Catching up with Elise Neal: Actress talks life, hair and controversial new film that examines black church

Share The GrioShare The Grio

Elise Neal is in a term, down-to-earth. TheGrio had the chance to speak with the gorgeous forty-something actress, and much to our delight, we found that she was warm, extremely funny, candid, bright, entrepreneurial, and insightful about life.

Her Journey

Elise is analogous to the proverbial tortoise in Aesop’s famed fable about a hurried hare who runs ahead of his much slower, purpose driven, and steadfast opponent, the tortoise. Arrogant and determined, the hare tries to win the race quickly.  Yet, much to the hare’s chagrin, he awakens from a sleep to find that the tortoise has won the race ahead of him.

Elise Neal may not be one of Hollywood’s biggest marquee names — yet — and her acting roles to date have been mostly in the supporting role category, but give her time. Just like the steady tortoise, we may not notice, but she is already winning the race.

She is a native of Tennessee, born in the jazz rich city of Memphis, and hails from humble roots. Her mom was a nurse, her dad a blue-collar construction worker. She attended the historic University of the Arts College in Philadelphia for two years prior to moving to New York City where she began her acting career. Neal climbed her way up steadily and carefully, landing her first role on the soap opera Loving. She then moved to into prime time on SeaQuest2032 on which she played Lt. JJ Fredricks. In 1997, Elise made her major motion picture debut in John Singleton’s controversial film Rosewood starring as Scrappy.

Fast forward to 2012. Neal has a new TV One sitcom Belles, and is unveiling a new hair weave line in conjunction with California Lace Wigs & Weaves. She also has a starring role in the award-winning, forthcoming film The Undershepard starring Isaiah Washington and Malinda Williams.

We had a chance to speak with her about the controversial film, which was produced by radio personality Russ Parr, and her role in it as a church “bad girl” — a switch for her because she always plays the good one.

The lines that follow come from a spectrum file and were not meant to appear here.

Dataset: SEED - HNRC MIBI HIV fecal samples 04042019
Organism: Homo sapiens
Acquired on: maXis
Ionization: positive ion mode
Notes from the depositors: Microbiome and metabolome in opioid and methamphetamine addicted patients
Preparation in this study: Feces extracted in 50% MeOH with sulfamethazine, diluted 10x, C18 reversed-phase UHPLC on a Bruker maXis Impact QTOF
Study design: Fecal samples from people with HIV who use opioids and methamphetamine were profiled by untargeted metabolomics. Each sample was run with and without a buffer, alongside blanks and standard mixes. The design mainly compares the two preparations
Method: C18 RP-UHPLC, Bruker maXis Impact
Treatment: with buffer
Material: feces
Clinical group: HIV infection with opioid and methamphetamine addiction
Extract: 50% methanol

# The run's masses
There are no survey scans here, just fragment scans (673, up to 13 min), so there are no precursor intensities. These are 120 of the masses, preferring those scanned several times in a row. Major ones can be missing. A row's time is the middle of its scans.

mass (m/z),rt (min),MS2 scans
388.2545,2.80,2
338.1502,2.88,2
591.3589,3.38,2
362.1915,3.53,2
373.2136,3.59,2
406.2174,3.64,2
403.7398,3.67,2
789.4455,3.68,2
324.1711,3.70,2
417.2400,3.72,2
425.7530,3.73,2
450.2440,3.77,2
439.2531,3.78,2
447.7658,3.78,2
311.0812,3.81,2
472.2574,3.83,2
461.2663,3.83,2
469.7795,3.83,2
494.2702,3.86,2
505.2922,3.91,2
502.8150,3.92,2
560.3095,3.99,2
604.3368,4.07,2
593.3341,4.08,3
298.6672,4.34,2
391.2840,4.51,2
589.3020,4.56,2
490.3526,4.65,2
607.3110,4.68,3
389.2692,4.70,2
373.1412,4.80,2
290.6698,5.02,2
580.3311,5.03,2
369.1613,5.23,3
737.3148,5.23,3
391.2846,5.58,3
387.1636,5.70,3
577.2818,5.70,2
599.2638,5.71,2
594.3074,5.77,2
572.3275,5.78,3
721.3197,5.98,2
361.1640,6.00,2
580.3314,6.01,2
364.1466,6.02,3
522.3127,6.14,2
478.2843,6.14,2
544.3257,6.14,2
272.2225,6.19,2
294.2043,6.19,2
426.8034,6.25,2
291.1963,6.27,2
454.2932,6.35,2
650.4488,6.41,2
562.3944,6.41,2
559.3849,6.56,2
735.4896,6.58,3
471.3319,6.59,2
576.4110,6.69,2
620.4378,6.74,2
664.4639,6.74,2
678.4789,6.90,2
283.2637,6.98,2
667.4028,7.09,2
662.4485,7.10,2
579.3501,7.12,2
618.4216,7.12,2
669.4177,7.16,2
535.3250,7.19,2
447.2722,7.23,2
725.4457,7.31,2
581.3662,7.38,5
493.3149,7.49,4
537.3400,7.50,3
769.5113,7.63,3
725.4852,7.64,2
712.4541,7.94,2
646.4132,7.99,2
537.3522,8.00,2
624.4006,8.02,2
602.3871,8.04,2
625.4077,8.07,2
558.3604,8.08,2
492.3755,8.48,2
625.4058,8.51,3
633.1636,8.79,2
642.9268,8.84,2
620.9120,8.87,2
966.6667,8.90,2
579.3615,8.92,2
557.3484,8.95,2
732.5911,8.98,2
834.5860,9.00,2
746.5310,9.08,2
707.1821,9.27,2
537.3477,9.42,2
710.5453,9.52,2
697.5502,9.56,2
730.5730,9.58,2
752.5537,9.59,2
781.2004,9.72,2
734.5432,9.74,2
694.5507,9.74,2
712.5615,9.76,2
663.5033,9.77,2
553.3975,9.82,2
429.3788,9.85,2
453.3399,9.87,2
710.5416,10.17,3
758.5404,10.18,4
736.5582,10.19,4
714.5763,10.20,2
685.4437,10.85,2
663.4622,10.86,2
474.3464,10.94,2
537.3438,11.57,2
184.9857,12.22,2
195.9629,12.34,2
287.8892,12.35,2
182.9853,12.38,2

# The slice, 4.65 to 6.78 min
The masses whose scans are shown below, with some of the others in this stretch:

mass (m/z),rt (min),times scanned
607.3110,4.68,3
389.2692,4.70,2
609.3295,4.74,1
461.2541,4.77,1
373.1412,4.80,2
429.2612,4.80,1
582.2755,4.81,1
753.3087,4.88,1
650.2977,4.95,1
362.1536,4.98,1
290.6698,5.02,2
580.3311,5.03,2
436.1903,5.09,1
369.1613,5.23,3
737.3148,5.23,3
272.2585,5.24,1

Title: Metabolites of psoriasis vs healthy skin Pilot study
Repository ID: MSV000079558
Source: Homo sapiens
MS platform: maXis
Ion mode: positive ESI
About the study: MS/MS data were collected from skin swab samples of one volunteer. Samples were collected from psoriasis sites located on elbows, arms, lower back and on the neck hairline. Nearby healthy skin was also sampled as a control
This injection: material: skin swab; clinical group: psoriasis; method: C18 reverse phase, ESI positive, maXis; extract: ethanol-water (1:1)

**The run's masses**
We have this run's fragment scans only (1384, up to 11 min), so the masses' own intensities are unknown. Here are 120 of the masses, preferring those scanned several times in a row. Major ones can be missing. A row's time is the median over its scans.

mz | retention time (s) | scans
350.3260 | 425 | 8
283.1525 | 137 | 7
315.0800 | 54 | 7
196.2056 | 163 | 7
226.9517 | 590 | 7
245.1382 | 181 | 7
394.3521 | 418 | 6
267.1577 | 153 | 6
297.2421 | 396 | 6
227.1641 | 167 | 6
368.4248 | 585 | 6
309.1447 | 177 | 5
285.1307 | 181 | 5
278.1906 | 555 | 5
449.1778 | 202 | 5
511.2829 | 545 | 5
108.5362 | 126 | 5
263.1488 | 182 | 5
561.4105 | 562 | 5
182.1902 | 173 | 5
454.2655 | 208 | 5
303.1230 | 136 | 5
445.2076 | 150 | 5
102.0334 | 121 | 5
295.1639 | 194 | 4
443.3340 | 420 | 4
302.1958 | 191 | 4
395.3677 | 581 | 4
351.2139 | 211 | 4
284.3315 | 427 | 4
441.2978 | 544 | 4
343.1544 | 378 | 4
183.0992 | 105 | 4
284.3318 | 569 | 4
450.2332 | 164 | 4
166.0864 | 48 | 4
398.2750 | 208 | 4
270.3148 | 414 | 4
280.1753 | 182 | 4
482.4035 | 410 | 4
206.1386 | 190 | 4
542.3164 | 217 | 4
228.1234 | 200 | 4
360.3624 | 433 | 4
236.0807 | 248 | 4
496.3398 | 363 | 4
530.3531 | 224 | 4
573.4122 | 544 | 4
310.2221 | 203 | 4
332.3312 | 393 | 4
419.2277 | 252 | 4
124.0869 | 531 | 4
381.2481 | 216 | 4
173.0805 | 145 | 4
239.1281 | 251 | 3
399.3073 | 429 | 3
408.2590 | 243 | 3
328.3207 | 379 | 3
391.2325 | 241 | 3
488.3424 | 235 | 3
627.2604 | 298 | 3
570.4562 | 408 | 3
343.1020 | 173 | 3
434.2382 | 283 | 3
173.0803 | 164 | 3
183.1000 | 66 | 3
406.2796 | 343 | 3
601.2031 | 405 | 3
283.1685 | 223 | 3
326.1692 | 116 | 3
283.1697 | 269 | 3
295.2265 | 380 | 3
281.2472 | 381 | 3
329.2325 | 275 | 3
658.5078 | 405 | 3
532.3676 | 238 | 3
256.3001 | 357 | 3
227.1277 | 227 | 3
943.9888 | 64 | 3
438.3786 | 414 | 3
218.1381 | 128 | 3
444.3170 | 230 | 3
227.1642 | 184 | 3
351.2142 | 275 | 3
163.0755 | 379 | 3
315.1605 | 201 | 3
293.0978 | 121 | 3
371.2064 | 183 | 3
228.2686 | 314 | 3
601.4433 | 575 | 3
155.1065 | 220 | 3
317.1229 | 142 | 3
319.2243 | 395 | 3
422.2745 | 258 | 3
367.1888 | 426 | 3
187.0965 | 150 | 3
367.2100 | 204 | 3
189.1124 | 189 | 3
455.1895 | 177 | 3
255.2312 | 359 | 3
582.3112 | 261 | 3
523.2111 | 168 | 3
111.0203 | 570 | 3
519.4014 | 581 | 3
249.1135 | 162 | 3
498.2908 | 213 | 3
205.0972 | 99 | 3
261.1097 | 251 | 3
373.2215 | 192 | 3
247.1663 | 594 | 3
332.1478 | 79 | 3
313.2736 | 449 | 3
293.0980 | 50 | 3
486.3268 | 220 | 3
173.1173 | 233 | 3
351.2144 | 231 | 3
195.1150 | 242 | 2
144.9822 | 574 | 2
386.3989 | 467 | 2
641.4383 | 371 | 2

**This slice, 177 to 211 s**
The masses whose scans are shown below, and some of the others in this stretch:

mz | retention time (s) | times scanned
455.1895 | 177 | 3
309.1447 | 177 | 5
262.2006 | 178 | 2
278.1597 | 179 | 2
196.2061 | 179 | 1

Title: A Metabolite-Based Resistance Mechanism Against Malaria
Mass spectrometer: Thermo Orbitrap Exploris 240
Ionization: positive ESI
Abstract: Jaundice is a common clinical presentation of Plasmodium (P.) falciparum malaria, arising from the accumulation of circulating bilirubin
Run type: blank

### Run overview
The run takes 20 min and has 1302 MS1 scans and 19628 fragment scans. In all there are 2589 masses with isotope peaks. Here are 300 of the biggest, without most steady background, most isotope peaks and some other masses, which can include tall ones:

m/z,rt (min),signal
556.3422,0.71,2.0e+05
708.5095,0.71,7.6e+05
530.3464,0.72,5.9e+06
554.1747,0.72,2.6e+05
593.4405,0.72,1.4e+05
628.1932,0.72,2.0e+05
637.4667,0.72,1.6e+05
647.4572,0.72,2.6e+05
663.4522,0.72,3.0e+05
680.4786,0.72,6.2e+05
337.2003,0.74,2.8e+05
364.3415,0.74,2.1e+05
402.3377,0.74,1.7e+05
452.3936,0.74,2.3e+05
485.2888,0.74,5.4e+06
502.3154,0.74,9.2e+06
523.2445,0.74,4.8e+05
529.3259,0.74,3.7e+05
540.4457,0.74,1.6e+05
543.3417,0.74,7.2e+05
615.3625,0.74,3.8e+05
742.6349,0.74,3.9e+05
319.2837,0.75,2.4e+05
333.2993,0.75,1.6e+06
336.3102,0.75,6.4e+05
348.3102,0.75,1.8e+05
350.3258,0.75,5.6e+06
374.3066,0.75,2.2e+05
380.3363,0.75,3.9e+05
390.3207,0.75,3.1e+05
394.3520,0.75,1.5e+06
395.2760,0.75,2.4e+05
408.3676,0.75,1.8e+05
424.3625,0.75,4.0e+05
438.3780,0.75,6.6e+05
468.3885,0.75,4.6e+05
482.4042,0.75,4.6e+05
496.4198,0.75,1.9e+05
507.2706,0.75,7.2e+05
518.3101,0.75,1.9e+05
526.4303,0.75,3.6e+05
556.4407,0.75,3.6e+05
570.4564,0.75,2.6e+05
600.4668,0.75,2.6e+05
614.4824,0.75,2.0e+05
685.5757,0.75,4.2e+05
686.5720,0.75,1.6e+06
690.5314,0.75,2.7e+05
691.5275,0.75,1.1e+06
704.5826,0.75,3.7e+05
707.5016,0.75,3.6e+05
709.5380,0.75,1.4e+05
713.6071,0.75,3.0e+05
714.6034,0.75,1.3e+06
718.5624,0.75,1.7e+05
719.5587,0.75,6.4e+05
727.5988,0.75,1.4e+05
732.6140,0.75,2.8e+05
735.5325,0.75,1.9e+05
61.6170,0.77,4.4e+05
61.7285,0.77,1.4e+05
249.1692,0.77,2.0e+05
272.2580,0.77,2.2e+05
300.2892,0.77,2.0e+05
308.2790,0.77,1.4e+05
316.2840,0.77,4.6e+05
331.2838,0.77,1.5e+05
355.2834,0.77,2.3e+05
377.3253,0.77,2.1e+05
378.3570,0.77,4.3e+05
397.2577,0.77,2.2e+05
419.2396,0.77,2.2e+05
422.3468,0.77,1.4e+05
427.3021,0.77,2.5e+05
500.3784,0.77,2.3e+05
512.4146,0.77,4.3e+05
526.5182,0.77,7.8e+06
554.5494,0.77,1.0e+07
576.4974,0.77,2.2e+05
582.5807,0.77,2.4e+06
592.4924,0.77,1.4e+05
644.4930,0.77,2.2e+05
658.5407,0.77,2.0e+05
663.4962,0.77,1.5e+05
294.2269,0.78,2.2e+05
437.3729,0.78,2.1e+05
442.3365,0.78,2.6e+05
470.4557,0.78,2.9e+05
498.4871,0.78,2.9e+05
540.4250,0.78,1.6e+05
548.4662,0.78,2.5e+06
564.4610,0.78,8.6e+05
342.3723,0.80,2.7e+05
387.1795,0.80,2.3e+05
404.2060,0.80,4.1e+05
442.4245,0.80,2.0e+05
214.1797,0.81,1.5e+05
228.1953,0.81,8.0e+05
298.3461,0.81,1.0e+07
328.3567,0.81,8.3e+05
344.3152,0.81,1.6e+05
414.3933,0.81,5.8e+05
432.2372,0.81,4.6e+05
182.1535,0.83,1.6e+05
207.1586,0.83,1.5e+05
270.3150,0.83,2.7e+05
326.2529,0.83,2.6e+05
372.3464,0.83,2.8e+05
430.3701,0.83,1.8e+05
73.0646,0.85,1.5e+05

Here is a candid look into the mind and heart of one of Hollywood’s brightest shinning sister stars:

theGrio: Tell us about your new movie that has caused quite a stir, as it examines black megachurches, celebrity black pastors, first ladies of the church, and the wealth that some of these churches have generated —  some say at the expense of teaching the gospel of Christ.
Neal: I play a character named Sister Roberts. She is married to one of the head deacons in the church. I don’t want to give too much of the movie away, but suffice it to say all of the issues you raise are addressed in the movie in detail. And I think that the way Russ addresses them through our characters is very accurate.

Do I think it will cause some discussion and some reflection: Yes. Do I think some in the church will be upset by it? Yes. I applaud Russ for being brave enough to tackle this subject and all of the backlash and conversation that will go along with it.

We really focus on the issue of tithing and money, and where it goes once it leaves your family and goes to the pulpit. The movie is art imitating life. Anyone who has ever given money at church and has question marks, this movie goes there. And we explore a variety of topics from adultery in the church, pastors cheating, money being taken for personal gain or spent illegally, and more.